This, so various followers of the good Abbé contend gleefully, would keep these governing bodies busy enough to let other folks pursue their own freedoms and projects without too much government interference. And thus become a major boon to humanity. Other friends are, however, becoming increasingly worried that the very power of this idea is driving its originator himself insane.
Good intentions lead to incomprehensible consequences.
This is about some strange developments concerning the efforts to redevelop and revitalize the Gaines Street corridor in Tallahassee. Plenty of good intentions accompany the desire to improve this currently somewhat derelict area, that serves as the entryway for almost everybody coming to Tallahassee from the airport: Not only to get some more attractive buildings there, but a pedestrian-friendly environment. To achieve this, is is proposed to narrow the current four-lane Gaines street down to two lanes to slow traffic, introduce on-street parking, wider sidewalks, and pleasant street furniture. All in hopes that this will attract developments to replace the current industrial buildings with appealing commercial and residential projects.
The efforts have had some result: the Marriott Residence Hotel at the corner of Gaines and Railroad Ave. But this cannot be seen as a real improvement: the architecturally well-intentioned facade (small-grain, multi-colored, while not otherwise inspiring) does not offer any reason for any pedestrian (who is not a resident) to stroll along it — there’s nothing to see, nothing to buy, look at, hear, smell. The basic rule of attracting pedestrians: give them a good reason, even excuse, to go there, not only once a year or month, but every day — has not been understood. Since owners of the developments the city would like to attract — even ‘arti’ communities, such as the proposed artist studio/residence project — cannot be expected to honor this rule over the necessity to worry about getting a suitable ROI on every square foot of their property, it would seem that it must be encouraged by the city. Perhaps by an ordnance suggesting that sidewalk level floor are should be used by activities that would attract a minimum visitor frequency. In return for incentives such as higher density or tax credits. Which in turn suggests small-grain establishments. This is difficult ti achieve in new projects, but it can be done with such ideas as a ‘CartMart’ of mobile vendoirs selling daytime-specific wares for part of the day, then move away to make room for other vendors.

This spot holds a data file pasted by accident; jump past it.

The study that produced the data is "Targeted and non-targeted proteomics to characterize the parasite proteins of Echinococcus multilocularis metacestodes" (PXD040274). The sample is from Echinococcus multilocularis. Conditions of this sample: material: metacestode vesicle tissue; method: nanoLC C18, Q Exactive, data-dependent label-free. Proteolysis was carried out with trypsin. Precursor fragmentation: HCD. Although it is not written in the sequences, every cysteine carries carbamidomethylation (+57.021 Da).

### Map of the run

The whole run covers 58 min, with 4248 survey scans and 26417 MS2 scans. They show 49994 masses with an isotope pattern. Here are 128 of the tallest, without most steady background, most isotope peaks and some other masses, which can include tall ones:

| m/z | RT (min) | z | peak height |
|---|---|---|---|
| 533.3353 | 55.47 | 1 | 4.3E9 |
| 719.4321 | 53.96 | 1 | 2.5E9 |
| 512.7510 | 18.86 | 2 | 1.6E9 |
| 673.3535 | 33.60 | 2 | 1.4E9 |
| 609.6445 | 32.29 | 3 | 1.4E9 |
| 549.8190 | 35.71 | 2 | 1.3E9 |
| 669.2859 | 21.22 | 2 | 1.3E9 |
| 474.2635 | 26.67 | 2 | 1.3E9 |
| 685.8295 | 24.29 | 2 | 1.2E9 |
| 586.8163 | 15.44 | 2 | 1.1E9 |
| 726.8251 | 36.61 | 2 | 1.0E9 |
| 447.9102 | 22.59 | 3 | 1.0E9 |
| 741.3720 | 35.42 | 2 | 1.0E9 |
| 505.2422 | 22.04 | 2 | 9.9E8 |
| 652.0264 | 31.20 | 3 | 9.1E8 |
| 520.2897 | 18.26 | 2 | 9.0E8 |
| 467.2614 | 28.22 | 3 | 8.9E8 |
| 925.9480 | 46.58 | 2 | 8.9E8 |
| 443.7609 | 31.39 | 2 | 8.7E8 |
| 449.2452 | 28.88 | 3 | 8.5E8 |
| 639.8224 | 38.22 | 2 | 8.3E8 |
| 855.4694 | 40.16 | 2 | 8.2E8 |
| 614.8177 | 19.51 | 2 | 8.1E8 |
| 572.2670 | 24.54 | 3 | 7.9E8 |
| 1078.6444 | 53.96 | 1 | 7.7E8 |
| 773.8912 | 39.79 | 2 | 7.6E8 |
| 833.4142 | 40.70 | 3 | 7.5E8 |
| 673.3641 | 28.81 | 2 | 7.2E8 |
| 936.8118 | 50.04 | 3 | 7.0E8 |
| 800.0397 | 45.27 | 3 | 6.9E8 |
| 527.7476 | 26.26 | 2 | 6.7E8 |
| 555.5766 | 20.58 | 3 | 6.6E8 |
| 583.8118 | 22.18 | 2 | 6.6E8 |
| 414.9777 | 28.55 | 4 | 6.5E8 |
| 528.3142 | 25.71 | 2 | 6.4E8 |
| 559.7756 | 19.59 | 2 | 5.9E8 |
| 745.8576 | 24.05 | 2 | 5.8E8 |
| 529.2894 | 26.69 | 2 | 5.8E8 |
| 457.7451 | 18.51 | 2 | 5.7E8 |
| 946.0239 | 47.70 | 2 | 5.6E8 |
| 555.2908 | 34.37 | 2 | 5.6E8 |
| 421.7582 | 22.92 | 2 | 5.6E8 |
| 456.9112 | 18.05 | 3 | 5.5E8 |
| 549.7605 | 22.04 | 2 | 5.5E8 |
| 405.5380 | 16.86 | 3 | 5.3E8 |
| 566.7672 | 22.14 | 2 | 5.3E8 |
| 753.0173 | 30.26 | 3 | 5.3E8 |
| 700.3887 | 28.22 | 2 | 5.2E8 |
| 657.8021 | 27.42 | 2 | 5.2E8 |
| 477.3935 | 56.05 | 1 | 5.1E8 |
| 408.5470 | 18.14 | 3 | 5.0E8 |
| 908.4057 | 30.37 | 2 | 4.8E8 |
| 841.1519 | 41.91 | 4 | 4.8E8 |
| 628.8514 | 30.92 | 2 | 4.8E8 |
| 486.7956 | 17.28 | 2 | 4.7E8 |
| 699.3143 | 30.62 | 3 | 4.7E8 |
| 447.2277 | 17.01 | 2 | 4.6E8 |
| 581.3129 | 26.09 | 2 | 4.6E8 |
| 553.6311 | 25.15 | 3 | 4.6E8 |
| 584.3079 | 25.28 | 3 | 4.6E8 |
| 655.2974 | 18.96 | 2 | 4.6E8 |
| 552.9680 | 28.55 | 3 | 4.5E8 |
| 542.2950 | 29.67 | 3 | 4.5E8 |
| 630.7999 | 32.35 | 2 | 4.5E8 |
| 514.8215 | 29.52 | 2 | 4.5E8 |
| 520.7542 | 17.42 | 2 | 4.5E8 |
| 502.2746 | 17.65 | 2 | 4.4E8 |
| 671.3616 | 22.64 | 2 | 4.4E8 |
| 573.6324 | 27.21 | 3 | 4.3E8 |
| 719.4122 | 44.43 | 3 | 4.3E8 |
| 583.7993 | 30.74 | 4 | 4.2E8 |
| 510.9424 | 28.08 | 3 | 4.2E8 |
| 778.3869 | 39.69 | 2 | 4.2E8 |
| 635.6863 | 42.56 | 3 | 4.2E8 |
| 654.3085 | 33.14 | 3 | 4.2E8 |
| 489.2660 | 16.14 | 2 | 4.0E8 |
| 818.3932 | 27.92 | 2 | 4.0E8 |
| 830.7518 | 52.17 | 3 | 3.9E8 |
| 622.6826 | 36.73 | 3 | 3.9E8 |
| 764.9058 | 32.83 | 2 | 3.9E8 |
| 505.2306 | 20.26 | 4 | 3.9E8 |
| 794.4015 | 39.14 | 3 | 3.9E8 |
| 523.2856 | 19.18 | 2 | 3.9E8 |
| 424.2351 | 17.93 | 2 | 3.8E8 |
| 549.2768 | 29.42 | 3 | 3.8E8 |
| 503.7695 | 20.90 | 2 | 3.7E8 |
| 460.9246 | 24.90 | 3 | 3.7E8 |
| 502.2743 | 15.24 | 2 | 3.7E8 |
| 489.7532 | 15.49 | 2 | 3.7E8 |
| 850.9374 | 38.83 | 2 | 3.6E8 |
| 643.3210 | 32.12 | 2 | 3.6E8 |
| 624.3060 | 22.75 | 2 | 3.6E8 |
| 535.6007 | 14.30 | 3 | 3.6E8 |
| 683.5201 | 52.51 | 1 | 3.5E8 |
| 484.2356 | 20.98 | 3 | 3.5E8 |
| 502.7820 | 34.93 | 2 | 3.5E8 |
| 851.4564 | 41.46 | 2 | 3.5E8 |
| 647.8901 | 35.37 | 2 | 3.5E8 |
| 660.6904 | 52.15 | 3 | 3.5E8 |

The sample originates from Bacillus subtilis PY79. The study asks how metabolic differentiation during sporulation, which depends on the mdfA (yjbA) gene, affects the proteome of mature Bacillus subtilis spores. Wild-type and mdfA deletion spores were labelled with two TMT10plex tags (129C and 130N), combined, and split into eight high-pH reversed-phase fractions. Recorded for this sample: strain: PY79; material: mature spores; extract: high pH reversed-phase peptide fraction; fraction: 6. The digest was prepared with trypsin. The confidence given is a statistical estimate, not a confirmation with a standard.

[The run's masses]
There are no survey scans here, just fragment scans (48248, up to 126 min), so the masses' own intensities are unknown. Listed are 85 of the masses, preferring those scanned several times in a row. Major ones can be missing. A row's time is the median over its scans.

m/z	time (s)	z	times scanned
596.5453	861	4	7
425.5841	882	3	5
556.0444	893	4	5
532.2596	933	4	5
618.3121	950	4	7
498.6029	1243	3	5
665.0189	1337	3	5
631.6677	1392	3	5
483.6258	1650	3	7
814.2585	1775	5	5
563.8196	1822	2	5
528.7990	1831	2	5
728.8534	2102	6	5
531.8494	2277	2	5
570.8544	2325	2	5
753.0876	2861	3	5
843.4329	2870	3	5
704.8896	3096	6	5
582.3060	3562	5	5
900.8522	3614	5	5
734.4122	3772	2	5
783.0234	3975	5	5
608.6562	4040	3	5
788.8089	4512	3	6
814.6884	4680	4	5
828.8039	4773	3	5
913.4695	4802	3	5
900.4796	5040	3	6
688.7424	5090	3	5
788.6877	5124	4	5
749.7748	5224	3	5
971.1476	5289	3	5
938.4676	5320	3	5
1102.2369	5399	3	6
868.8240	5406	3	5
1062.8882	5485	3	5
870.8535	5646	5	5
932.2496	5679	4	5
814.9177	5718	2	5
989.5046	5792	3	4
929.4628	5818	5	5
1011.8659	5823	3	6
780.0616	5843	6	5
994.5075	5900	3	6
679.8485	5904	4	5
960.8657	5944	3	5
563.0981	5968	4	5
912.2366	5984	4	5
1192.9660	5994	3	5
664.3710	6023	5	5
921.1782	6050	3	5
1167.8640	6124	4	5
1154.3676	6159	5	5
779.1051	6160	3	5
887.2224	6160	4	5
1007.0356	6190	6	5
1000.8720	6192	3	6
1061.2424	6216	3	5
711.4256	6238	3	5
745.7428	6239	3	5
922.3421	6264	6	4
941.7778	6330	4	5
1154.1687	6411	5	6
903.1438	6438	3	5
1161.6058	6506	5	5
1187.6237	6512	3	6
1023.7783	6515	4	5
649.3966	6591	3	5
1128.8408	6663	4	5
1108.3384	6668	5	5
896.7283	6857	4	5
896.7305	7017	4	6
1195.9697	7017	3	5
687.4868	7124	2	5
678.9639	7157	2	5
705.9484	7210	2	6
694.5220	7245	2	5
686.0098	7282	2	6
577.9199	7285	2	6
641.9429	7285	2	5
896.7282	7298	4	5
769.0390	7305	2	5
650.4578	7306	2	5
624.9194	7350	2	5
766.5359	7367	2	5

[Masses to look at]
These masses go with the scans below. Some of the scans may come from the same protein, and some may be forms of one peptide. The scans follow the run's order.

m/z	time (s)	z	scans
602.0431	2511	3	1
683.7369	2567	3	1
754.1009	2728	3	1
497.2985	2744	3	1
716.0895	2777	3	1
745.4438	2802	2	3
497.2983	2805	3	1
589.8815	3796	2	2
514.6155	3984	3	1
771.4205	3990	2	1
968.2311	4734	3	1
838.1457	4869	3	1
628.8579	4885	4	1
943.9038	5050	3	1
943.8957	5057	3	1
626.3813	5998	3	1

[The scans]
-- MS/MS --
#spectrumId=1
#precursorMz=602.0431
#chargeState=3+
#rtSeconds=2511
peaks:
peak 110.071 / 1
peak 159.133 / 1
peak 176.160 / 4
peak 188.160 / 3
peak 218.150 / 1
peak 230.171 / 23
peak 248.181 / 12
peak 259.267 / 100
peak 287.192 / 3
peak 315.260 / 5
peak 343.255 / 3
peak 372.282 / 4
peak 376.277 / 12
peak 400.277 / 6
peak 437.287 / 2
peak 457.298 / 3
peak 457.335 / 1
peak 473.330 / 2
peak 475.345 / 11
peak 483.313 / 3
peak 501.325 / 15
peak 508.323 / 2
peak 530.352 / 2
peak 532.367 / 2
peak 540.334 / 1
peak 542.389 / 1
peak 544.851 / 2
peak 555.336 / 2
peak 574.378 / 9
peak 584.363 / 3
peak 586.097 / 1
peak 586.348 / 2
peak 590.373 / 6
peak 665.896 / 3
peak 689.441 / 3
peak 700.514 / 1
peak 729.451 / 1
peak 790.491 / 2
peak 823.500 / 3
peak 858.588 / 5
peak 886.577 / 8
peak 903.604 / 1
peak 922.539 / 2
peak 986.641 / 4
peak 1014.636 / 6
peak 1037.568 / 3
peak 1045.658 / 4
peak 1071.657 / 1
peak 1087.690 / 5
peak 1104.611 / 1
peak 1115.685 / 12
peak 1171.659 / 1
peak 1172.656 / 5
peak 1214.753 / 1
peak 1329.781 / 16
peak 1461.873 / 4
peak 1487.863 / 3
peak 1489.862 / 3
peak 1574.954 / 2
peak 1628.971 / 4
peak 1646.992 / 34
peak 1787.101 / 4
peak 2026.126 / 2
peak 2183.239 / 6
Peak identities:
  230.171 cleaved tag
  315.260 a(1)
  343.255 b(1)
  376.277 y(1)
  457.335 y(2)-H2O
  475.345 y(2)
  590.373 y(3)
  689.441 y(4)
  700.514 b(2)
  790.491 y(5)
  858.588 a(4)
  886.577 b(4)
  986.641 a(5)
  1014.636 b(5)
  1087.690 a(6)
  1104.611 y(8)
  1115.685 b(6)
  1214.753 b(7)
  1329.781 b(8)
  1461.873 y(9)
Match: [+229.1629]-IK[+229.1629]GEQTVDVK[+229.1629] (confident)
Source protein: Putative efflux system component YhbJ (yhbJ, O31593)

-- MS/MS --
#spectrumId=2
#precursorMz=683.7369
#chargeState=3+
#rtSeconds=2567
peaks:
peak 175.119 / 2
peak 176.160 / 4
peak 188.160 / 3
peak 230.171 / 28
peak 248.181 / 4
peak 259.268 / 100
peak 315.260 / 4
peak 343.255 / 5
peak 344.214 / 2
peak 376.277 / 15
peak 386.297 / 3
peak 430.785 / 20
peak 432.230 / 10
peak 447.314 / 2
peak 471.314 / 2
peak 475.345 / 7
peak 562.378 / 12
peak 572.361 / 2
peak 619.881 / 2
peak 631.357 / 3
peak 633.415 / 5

In the absence of any decisive moves on the part of the city in this direction, there is reason to fear that future developments will do no any better than the Marriott place.
But it gets worse. The traffic planners now rightly worry about the obvious question: where will the traffic go that the narrowing / slowing of Gaines will inevitably displace? Ahh — it will require a new road — say, the extension of FAMU Way across Railroad Avenue – Wahnish Way to eventually reconnect with Lake Bradford Road. So they have laboriously prepared three variants of routing this new road, each of which will cost considerable money. Never mind whether this new road now will become the new entrance artery for traffic from the airport, and be the attractive entranceway that Gaines was supposed to be. What: build a fancy entryway to the city but then divert traffic away from it ? So we must keep the airport traffic on Gaines? And hope that the aggravation resulting from the slowdown will be balanced with the view of fancy new buildings and wide (but empty) sidewalks? Or what will have to be done to make the new road the appealing entry to Tallahassee?
Here is a different suggestion.